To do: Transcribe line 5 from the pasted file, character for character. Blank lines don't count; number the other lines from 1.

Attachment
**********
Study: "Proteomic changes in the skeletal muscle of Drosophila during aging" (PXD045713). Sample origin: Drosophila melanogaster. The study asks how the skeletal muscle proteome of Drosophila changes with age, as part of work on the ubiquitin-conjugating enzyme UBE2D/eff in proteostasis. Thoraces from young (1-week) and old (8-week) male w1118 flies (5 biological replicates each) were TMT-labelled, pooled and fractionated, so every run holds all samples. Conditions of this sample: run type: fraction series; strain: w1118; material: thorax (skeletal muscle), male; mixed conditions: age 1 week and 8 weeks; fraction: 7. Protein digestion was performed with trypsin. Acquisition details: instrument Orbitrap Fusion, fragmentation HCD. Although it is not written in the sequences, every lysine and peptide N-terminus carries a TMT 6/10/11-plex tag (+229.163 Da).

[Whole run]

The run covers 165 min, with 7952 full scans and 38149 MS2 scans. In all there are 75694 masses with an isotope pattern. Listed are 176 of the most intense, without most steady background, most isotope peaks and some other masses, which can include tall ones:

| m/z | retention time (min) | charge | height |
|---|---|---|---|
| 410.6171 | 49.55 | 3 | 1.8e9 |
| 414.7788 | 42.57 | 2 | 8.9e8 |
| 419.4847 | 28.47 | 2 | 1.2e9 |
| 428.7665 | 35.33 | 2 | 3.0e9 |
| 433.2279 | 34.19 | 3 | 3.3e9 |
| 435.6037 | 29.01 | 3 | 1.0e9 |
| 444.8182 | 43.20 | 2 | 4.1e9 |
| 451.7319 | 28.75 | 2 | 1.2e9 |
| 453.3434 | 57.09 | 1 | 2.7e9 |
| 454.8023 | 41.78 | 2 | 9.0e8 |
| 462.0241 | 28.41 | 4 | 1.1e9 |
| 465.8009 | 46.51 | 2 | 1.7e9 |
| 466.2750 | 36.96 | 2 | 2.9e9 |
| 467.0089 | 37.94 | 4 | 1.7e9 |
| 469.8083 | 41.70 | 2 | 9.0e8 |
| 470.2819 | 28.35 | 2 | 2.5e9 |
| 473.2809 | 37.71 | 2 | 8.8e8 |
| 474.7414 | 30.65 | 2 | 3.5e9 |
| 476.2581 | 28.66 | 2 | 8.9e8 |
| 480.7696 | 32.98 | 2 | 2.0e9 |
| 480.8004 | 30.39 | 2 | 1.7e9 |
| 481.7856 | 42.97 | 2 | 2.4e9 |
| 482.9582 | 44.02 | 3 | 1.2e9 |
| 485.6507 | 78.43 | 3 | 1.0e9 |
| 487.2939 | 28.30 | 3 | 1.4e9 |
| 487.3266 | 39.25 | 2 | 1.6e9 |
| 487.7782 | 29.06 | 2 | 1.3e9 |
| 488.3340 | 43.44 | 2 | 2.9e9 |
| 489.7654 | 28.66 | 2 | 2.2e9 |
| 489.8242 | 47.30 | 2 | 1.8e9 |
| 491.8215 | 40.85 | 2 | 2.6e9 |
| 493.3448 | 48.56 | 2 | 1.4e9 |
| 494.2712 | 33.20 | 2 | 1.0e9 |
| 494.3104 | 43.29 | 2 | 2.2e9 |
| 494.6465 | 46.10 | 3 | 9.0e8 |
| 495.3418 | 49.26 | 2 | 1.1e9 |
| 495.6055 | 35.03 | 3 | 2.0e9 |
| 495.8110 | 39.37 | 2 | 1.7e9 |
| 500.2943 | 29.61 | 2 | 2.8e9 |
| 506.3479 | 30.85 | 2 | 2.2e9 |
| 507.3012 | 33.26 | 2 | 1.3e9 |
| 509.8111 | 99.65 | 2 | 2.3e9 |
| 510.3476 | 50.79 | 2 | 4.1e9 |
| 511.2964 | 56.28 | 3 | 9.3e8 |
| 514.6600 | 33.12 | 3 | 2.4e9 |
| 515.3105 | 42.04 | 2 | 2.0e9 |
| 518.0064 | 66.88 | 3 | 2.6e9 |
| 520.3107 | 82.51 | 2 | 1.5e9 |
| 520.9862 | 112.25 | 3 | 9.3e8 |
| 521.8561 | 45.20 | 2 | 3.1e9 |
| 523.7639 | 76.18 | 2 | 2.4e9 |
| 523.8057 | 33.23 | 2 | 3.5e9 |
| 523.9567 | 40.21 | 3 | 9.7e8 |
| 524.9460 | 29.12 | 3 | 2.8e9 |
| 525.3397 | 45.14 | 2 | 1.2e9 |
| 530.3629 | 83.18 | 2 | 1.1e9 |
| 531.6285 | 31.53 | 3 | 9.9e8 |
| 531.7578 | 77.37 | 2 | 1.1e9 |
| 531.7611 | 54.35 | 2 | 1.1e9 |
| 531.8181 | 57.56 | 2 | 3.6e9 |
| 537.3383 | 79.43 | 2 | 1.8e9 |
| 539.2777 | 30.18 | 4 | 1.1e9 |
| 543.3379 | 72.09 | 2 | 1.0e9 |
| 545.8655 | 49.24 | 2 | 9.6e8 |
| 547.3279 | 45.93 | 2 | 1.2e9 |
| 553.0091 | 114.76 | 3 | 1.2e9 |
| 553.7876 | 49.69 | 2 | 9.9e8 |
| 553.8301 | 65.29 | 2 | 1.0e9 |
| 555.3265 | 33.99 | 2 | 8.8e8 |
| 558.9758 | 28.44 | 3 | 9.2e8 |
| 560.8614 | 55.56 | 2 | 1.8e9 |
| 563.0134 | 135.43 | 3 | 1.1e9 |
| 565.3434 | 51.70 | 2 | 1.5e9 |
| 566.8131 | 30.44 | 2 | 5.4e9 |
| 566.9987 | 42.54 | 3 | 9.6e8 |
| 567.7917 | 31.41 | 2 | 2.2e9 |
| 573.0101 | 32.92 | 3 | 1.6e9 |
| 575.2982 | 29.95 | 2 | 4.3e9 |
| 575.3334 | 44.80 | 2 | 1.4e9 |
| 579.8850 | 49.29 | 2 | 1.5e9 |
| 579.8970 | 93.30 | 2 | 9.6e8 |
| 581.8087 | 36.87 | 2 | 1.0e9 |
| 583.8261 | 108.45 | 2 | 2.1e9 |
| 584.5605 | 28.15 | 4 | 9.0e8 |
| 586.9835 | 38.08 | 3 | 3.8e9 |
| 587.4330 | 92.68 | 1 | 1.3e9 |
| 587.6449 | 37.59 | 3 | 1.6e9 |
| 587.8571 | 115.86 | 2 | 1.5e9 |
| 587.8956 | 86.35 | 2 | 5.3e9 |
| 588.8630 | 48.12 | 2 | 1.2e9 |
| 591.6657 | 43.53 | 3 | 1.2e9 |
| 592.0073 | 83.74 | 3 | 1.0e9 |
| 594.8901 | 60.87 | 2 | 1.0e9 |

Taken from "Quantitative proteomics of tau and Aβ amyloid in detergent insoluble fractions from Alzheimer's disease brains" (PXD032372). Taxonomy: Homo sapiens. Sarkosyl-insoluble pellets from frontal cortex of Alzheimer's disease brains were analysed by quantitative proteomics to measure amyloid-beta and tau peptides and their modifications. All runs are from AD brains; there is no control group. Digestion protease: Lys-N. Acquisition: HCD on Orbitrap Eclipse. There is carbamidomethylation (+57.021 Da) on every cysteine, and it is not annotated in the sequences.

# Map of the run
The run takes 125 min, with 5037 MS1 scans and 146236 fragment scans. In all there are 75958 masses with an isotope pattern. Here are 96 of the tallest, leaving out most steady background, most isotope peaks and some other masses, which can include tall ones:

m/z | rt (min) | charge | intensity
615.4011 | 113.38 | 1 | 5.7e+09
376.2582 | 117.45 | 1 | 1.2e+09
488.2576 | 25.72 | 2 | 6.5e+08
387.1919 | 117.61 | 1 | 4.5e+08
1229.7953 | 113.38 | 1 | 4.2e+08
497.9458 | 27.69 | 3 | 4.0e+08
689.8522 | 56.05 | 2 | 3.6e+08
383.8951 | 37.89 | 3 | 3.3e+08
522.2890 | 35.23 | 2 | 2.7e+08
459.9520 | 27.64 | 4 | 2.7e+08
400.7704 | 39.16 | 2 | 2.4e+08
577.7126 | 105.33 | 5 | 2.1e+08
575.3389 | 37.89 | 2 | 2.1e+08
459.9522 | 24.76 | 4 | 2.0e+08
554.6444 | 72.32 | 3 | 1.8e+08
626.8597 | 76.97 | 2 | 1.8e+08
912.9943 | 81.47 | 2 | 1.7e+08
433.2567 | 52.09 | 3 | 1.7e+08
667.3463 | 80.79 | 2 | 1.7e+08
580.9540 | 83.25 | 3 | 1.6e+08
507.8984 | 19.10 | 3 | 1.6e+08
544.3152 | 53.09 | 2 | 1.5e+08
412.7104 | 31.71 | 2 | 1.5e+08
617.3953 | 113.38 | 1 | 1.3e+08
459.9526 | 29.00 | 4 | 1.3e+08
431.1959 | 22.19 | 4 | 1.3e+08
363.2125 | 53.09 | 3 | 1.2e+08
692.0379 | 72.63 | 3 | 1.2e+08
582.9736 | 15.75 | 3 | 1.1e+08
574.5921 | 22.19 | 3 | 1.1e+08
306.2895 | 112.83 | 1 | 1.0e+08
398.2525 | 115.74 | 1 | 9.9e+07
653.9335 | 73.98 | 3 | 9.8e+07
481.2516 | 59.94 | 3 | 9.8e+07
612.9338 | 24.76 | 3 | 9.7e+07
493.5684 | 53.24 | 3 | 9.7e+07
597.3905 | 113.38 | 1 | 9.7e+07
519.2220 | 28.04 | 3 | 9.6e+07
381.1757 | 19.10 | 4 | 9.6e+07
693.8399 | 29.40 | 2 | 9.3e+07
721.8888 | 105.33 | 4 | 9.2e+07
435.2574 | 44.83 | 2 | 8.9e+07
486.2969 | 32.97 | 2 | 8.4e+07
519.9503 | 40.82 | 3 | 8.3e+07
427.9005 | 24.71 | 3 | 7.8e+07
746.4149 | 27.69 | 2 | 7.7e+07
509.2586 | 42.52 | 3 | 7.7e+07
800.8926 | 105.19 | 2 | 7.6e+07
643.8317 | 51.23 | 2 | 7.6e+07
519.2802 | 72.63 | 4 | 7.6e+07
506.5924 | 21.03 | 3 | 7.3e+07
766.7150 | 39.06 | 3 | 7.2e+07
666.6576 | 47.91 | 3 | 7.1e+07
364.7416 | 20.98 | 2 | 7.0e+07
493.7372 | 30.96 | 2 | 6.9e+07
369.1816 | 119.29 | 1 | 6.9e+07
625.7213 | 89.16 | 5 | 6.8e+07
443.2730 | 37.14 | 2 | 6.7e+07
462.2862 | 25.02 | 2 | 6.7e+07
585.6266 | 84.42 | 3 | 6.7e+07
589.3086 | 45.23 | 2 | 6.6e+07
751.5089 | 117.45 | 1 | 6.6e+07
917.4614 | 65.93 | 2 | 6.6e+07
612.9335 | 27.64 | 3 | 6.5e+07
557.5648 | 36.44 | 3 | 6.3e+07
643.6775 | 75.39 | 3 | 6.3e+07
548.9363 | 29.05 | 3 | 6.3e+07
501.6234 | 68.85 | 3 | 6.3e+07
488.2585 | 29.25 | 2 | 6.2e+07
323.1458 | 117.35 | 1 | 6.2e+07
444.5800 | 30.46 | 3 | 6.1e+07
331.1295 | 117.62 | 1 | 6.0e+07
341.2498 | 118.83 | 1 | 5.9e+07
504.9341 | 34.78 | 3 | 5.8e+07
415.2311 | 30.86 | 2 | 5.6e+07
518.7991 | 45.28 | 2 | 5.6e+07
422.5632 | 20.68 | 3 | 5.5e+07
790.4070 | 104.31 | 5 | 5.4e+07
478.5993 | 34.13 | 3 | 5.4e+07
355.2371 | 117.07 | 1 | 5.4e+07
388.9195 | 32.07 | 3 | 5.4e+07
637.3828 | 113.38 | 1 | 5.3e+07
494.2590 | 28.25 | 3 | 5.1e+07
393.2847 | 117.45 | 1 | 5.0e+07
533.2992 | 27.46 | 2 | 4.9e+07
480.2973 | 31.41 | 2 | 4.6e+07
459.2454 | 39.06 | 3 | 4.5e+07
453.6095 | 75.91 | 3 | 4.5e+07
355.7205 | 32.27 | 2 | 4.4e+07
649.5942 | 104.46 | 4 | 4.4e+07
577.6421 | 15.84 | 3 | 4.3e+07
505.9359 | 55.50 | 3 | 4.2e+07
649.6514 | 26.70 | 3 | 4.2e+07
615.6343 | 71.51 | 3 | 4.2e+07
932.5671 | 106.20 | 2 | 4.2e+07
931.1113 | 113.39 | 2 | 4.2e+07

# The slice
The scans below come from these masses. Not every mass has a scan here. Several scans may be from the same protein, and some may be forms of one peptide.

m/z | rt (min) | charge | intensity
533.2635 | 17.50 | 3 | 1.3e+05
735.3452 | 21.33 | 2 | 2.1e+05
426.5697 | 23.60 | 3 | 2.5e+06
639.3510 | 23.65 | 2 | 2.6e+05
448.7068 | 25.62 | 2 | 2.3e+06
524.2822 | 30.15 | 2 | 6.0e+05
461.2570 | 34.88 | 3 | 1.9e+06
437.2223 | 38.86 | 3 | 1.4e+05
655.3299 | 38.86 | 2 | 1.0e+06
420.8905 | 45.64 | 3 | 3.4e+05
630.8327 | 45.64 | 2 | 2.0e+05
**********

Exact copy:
|---|---|---|---|